You typically need an undergraduate degree and
then a professional degree either an MD which takes four years or a PhD which typically
takes about five years. Then, if you go the MD physician route, you need a residency of
three to seven years and then at least one fellowship and maybe an additional postdoctoral
fellowship. So you’re really getting near forty years of age before you get your first
job. So it’s, you know, about twenty years of training after college, it can be, before
you’re qualified. Now along the way while you’re training you’re doing a lot of the
work. So it doesn’t feel like you’re not working. You’re actually doing work as part of training.
But really in terms of having a stable job where you have a title that doesn’t end after
one to two years it’s about twenty years to get there. So it’s a long road, but it’s fun
along the way or can be fun. Typically, if you want to run a lab you’re going to have
a doctoral degree and a number of years of postdoctoral work. We also have staff members
that work in my lab, many of whom just have a BA or BS and then work as technicians. And
that can be very fulfilling because right out of college you can go into a lab and work
and we train you on the job. And then there is sort of an intermediate level which the
woman who is my lab manager and runs my lab is a very capable person who is a professional
scientist. She got a Master’s and that gave her more experience in how to do science.
So she actually manages our lab. So we have a number of Master’s level people too. So
you can do it with a college degree. You’re better off with a Master’s degree. If you
want to run a group you’re really going to have a doctoral degree plus postdoctoral work.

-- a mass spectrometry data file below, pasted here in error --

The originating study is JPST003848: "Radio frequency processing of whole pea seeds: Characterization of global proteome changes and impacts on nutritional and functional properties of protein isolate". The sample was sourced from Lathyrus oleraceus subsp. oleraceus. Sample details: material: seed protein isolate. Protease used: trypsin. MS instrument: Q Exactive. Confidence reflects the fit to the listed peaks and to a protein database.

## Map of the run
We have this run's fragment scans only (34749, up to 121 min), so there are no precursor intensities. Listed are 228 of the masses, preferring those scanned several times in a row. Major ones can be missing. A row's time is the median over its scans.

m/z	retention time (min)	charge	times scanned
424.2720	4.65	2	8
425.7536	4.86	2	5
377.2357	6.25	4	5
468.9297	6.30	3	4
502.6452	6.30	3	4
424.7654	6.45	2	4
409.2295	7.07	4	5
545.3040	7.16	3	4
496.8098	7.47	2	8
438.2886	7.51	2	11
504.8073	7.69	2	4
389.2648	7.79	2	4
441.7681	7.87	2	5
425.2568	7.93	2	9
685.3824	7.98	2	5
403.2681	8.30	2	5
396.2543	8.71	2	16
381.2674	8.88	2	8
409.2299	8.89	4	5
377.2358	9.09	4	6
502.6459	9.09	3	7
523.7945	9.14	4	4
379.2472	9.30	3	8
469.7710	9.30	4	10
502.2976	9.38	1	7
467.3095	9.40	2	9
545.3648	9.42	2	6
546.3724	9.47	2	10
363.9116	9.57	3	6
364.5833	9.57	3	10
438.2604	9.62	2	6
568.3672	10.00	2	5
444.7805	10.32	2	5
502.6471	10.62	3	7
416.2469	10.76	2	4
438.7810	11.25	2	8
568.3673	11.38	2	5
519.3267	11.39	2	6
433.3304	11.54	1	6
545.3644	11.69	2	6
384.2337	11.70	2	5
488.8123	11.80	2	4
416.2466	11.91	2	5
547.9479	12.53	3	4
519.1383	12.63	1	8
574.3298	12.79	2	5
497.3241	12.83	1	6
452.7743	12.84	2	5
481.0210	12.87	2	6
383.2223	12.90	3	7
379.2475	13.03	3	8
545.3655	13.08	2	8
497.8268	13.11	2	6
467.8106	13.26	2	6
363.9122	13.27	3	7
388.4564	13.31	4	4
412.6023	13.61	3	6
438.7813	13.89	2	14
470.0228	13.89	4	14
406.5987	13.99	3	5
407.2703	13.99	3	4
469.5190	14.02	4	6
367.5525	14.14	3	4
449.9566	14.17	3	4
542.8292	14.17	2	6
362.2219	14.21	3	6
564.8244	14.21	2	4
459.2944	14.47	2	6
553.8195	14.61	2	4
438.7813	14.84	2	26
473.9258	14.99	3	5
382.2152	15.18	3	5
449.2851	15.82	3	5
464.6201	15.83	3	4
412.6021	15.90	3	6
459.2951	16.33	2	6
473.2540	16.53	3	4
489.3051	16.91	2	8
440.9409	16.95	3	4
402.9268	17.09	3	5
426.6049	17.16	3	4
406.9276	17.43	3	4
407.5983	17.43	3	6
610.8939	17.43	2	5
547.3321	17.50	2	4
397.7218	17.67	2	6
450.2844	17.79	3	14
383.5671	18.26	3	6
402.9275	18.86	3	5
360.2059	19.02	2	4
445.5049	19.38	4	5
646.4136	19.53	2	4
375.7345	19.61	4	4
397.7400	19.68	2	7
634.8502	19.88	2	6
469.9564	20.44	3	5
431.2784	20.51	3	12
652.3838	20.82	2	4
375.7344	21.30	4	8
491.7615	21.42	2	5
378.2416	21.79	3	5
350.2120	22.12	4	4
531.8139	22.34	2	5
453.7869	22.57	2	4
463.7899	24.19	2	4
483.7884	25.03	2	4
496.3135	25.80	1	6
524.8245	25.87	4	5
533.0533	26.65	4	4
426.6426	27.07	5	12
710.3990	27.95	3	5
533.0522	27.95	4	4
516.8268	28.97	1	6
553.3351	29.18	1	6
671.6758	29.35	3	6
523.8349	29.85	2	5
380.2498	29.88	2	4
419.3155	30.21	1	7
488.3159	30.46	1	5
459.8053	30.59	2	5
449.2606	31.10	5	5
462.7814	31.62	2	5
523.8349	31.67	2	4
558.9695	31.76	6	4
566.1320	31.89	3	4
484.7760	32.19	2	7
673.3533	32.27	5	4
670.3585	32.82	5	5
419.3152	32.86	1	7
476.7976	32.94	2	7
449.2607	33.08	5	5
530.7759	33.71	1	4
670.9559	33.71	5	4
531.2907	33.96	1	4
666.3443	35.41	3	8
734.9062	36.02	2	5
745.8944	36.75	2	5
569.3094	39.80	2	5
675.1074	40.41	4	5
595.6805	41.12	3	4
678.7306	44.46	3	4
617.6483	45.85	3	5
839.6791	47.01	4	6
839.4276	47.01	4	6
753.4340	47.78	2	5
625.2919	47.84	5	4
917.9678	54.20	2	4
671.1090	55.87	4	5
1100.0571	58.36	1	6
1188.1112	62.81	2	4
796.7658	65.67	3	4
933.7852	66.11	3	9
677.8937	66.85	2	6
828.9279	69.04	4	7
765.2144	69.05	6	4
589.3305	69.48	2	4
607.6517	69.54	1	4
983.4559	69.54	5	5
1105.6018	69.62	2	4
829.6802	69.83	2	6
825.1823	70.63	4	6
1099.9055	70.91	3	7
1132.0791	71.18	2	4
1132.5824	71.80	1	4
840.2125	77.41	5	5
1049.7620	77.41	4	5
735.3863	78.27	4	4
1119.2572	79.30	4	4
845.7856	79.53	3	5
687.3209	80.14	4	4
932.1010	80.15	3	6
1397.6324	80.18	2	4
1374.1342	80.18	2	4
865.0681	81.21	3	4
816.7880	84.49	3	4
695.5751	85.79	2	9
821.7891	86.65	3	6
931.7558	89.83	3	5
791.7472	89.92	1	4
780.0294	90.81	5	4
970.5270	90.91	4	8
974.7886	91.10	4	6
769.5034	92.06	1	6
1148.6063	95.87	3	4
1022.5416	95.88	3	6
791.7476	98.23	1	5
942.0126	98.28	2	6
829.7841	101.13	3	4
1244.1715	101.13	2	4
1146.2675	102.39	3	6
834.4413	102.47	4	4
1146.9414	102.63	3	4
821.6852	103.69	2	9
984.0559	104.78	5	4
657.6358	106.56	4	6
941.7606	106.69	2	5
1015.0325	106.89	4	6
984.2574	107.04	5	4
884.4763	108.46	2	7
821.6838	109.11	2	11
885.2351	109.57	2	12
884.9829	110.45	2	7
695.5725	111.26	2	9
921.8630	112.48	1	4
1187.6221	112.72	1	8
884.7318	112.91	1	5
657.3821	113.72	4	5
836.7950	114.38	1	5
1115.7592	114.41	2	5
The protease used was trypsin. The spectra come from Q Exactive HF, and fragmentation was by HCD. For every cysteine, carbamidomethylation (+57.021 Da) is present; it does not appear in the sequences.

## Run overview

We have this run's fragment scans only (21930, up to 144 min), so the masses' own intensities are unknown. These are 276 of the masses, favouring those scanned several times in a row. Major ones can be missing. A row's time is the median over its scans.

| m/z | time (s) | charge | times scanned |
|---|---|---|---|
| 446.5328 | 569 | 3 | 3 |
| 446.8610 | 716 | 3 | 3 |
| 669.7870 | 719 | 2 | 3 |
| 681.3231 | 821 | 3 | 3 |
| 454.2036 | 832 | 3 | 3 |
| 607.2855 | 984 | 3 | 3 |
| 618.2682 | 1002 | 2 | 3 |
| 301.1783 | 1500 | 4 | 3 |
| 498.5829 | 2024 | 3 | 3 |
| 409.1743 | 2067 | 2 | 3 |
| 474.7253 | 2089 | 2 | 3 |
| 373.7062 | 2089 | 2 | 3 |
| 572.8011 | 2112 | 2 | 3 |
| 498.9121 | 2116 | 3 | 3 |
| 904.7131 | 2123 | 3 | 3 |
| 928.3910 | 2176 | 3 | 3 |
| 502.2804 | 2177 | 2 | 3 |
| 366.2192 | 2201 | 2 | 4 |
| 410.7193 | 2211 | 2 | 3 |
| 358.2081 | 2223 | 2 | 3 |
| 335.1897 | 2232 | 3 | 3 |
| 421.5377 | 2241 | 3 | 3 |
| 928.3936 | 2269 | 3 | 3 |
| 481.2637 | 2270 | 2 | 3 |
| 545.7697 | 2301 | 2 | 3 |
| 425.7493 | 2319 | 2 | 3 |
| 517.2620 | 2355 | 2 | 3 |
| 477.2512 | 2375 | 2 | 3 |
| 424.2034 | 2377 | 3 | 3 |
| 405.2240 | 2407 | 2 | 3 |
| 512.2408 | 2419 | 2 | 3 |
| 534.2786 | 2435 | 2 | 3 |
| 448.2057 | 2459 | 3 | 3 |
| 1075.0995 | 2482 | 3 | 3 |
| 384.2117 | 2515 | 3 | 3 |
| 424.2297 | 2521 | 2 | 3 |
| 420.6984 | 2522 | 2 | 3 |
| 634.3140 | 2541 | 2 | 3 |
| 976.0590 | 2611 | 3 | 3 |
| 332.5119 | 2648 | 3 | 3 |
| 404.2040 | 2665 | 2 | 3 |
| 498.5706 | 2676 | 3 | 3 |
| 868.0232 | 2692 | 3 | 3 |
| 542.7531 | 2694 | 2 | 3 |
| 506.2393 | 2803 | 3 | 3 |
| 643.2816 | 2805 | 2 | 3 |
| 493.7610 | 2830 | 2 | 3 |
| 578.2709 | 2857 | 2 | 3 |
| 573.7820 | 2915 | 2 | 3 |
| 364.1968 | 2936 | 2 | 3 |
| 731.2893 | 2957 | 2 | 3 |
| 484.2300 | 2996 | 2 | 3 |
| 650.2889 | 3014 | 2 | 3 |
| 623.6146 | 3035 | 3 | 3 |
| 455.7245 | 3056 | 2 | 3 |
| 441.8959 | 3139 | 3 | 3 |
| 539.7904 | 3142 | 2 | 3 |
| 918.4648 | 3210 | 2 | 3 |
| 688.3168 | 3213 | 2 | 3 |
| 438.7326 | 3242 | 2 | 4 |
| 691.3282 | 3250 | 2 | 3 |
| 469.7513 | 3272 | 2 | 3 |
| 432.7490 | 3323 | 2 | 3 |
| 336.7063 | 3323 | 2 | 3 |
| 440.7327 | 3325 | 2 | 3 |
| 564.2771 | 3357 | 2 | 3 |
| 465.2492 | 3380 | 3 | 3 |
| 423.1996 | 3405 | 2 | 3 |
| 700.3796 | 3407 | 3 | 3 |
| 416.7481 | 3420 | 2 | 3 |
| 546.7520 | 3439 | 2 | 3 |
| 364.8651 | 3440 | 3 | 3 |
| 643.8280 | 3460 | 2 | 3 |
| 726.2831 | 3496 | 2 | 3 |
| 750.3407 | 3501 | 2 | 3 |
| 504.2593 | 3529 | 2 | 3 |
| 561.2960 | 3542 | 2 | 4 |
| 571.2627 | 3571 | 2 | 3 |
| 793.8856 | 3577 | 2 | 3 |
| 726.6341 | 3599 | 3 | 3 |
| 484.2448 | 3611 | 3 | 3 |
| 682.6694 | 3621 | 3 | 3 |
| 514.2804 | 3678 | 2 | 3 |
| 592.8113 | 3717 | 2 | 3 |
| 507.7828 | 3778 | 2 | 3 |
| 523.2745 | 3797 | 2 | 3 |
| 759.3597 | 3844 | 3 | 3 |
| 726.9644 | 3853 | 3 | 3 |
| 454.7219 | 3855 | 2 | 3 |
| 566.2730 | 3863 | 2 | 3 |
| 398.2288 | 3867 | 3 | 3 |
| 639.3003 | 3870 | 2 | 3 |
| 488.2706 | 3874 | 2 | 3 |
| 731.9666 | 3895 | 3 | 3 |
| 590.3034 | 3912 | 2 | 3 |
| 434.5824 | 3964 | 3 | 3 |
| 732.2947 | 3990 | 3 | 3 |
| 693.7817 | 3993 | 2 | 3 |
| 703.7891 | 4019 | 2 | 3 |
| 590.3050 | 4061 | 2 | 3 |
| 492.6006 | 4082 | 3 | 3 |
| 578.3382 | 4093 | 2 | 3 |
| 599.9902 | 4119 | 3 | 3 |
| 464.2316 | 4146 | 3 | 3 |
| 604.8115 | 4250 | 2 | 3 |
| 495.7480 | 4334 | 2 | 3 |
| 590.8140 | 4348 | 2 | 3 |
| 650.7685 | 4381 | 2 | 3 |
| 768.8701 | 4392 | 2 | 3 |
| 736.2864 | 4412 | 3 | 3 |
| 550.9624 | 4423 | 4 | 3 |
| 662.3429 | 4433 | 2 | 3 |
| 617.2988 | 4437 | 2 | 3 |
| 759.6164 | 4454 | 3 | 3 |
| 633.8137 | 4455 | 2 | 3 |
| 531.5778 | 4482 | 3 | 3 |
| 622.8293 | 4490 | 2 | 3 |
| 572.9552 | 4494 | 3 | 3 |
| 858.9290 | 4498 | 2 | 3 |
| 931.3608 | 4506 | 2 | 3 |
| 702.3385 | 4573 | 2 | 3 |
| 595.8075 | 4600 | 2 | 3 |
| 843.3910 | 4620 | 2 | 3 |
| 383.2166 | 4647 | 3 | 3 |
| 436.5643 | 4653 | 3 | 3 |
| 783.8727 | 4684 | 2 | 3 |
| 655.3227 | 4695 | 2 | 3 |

I think one of the central personal qualities that’s very helpful is to be able to multi-task.
So in one day I might be in the clinic in the morning seeing a very complicated infectious
disease case and then I’m actually training physicians in training. So I’m actually flipping
into a teaching mode. So I’m dealing with a patient and then five minutes later I’m
teaching and meanwhile my email device is going off and I’m corresponding with administrative
people about money, and with my scientist people about data and I’m flipping in and
out of those jobs. So I think multi-tasking, being able to flip in and out of different
worlds, is very helpful. I think patience too. Some of the research we do we’ll do experiments
for three or four months and nothing will work. There’s nothing to show for it and yet
we know the project is good and it’s important and we have to see it through. So if you’re
somebody who needs a resolution or a gratification within a day or something this isn’t a good
career for you. You really have to be patient. I’ve been working on, for instance, a vaccine
for pneumonia for children since I started in science and I started in 1990. So now it’s
2008 so I’ve been working on the vaccine for 18 years and it’s not even close. So I have
a dream that one day I will see this come to fruition, but it may be a thirty year process
or more, or I may never see it and I just have to live with that.